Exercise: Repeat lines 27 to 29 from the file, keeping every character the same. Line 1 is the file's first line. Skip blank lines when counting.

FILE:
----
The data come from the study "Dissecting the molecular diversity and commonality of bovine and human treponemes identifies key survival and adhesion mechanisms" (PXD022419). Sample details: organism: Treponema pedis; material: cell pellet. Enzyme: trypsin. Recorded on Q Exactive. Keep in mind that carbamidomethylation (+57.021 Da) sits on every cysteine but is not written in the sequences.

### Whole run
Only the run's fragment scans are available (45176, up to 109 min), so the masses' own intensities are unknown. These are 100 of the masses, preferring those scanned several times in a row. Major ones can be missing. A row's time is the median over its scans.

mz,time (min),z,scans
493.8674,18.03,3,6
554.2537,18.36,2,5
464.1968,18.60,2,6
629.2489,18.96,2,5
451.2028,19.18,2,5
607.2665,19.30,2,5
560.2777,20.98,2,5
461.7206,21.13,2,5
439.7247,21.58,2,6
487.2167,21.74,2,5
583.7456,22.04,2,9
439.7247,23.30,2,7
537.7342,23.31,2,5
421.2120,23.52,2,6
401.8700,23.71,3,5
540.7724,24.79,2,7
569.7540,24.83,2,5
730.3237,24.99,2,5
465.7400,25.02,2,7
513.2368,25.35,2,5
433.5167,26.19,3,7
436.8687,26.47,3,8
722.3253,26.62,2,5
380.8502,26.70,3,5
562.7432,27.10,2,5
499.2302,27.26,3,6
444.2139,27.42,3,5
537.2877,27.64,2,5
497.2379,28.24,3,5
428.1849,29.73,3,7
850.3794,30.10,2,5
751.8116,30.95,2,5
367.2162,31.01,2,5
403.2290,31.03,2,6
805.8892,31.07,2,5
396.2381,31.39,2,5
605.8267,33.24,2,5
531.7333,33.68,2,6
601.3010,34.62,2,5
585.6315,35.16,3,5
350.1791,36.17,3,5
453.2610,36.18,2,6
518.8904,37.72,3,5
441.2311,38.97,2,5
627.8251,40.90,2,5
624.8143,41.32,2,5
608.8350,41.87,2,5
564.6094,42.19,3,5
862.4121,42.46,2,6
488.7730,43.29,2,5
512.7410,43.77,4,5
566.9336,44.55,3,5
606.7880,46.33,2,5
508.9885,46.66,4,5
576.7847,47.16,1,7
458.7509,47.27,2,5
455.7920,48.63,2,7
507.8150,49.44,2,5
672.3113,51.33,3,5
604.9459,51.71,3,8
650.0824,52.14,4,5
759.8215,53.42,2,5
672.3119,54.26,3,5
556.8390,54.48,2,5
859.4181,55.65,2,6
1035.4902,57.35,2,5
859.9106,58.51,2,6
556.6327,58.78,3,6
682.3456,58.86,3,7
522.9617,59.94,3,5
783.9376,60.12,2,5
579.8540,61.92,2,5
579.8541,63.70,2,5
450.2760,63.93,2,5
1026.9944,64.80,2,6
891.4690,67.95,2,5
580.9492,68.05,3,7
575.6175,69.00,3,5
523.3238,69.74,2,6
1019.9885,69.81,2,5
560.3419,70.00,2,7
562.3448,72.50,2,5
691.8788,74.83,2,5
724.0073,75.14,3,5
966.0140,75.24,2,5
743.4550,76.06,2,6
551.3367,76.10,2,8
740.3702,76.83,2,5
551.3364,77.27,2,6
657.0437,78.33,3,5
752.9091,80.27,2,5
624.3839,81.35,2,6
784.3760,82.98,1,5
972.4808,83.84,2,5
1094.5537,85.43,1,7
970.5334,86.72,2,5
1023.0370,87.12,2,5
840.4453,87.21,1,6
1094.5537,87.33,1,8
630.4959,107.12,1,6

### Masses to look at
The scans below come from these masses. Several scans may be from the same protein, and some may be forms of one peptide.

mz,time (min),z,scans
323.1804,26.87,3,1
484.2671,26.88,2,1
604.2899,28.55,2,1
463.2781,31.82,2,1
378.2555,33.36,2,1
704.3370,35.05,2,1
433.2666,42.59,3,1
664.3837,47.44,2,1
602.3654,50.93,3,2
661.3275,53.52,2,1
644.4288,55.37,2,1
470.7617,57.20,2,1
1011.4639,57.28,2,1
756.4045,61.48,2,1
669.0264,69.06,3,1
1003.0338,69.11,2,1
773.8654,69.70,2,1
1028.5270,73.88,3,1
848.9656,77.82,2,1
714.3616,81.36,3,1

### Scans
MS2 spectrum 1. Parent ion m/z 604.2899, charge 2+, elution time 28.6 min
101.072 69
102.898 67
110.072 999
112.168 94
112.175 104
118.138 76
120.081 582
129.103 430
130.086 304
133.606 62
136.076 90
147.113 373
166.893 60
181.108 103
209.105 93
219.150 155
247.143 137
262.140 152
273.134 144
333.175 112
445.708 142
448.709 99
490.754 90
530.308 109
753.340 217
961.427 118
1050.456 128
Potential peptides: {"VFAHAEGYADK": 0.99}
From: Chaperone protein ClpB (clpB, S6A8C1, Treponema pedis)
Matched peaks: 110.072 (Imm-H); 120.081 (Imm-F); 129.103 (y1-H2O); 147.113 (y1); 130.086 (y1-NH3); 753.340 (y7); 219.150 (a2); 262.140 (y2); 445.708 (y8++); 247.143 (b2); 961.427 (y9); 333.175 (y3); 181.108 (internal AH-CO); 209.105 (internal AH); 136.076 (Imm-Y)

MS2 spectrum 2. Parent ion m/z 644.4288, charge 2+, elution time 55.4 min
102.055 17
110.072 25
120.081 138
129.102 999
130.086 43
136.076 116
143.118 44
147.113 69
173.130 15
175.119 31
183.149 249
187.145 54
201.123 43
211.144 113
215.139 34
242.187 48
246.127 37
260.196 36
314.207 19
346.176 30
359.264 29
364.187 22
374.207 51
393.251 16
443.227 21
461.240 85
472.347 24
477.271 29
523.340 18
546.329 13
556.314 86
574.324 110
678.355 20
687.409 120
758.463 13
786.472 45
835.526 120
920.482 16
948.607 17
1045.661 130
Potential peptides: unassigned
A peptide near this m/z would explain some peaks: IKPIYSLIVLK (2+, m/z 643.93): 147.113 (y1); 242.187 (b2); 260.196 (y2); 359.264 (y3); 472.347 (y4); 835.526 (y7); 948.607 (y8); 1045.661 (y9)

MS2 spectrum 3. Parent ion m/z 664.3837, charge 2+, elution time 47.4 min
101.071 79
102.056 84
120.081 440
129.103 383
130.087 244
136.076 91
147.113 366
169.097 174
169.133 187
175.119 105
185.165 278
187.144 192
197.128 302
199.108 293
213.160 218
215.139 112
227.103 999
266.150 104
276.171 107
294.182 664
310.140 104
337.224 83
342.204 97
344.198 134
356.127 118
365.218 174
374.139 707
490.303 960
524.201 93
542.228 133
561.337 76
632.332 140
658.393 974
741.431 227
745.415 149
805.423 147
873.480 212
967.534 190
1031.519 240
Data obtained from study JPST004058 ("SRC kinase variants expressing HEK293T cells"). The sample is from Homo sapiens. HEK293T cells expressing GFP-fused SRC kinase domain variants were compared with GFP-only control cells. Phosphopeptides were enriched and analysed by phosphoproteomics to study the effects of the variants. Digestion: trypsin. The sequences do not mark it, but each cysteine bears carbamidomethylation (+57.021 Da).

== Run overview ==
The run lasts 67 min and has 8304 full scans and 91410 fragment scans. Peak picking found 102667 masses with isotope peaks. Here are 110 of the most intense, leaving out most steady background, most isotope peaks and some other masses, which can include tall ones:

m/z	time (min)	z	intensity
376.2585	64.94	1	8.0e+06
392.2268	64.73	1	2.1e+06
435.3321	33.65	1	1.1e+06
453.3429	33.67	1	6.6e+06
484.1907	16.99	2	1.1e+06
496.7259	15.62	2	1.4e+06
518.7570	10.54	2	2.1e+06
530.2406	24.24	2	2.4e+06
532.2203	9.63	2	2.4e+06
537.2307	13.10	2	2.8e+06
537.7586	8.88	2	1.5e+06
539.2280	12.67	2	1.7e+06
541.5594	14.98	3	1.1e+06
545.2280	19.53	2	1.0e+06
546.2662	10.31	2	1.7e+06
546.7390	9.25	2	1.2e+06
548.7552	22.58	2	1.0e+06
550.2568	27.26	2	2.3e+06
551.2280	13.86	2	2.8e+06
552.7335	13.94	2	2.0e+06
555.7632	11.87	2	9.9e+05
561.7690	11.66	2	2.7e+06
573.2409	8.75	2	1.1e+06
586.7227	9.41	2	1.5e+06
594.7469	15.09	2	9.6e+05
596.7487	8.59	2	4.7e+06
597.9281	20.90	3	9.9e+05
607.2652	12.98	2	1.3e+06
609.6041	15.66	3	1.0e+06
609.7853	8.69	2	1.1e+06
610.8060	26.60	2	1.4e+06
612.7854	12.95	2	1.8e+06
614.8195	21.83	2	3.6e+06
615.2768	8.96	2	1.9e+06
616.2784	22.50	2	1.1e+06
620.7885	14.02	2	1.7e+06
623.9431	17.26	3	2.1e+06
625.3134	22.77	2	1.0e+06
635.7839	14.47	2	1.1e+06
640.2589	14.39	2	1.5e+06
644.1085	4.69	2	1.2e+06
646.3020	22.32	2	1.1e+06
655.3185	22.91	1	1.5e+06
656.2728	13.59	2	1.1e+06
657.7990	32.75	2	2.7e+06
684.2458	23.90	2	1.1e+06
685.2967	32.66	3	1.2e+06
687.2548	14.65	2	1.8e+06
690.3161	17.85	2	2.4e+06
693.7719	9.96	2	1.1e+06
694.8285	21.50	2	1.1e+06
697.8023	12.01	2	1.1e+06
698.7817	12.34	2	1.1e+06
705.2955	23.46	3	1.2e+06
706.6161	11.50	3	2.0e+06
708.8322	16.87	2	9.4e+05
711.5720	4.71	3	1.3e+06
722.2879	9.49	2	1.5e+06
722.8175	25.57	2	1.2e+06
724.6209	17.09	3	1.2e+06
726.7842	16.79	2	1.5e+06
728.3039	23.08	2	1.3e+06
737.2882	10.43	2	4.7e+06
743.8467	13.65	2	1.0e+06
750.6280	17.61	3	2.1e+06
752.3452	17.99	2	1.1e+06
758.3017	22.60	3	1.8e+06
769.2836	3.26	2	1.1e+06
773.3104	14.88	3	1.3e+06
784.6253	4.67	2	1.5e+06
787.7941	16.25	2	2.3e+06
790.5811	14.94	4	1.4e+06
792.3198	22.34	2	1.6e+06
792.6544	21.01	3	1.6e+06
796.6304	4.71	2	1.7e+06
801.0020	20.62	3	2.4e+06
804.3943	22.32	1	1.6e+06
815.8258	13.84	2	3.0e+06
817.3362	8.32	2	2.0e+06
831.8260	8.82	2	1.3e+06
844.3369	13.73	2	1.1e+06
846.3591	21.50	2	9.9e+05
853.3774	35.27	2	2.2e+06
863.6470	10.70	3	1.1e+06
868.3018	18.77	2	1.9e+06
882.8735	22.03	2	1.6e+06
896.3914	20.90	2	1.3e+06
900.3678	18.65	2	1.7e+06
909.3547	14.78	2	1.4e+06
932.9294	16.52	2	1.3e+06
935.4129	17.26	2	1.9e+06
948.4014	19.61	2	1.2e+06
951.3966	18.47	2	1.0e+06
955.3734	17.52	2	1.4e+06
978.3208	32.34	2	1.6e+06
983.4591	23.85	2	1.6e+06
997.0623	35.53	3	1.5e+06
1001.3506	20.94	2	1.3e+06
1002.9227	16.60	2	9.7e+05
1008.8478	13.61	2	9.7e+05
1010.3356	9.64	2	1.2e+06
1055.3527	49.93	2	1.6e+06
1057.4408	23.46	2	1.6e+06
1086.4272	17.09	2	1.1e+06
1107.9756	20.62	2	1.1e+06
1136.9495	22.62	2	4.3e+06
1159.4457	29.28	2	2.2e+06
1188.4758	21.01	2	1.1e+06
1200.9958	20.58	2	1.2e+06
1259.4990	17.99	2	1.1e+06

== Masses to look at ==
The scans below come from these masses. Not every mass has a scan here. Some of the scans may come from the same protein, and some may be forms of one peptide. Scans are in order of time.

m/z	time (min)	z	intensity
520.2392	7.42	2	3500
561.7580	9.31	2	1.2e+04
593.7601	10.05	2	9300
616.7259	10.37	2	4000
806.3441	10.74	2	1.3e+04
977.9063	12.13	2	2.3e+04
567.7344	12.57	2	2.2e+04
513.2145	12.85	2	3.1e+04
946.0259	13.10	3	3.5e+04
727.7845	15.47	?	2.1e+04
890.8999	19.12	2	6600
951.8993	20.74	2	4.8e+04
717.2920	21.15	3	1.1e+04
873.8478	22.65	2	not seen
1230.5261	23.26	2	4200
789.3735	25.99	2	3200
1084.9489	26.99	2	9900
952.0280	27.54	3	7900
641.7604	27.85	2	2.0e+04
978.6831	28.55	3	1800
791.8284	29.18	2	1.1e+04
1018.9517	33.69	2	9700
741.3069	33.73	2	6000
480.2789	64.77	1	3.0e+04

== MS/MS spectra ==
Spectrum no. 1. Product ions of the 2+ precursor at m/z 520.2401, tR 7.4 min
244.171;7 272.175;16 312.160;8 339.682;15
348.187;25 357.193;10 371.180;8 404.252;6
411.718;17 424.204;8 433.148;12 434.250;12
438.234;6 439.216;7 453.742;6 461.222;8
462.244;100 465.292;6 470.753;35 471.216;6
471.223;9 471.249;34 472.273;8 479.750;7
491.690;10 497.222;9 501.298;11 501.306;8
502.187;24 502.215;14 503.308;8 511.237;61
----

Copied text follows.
722.3253,26.62,2,5
380.8502,26.70,3,5
562.7432,27.10,2,5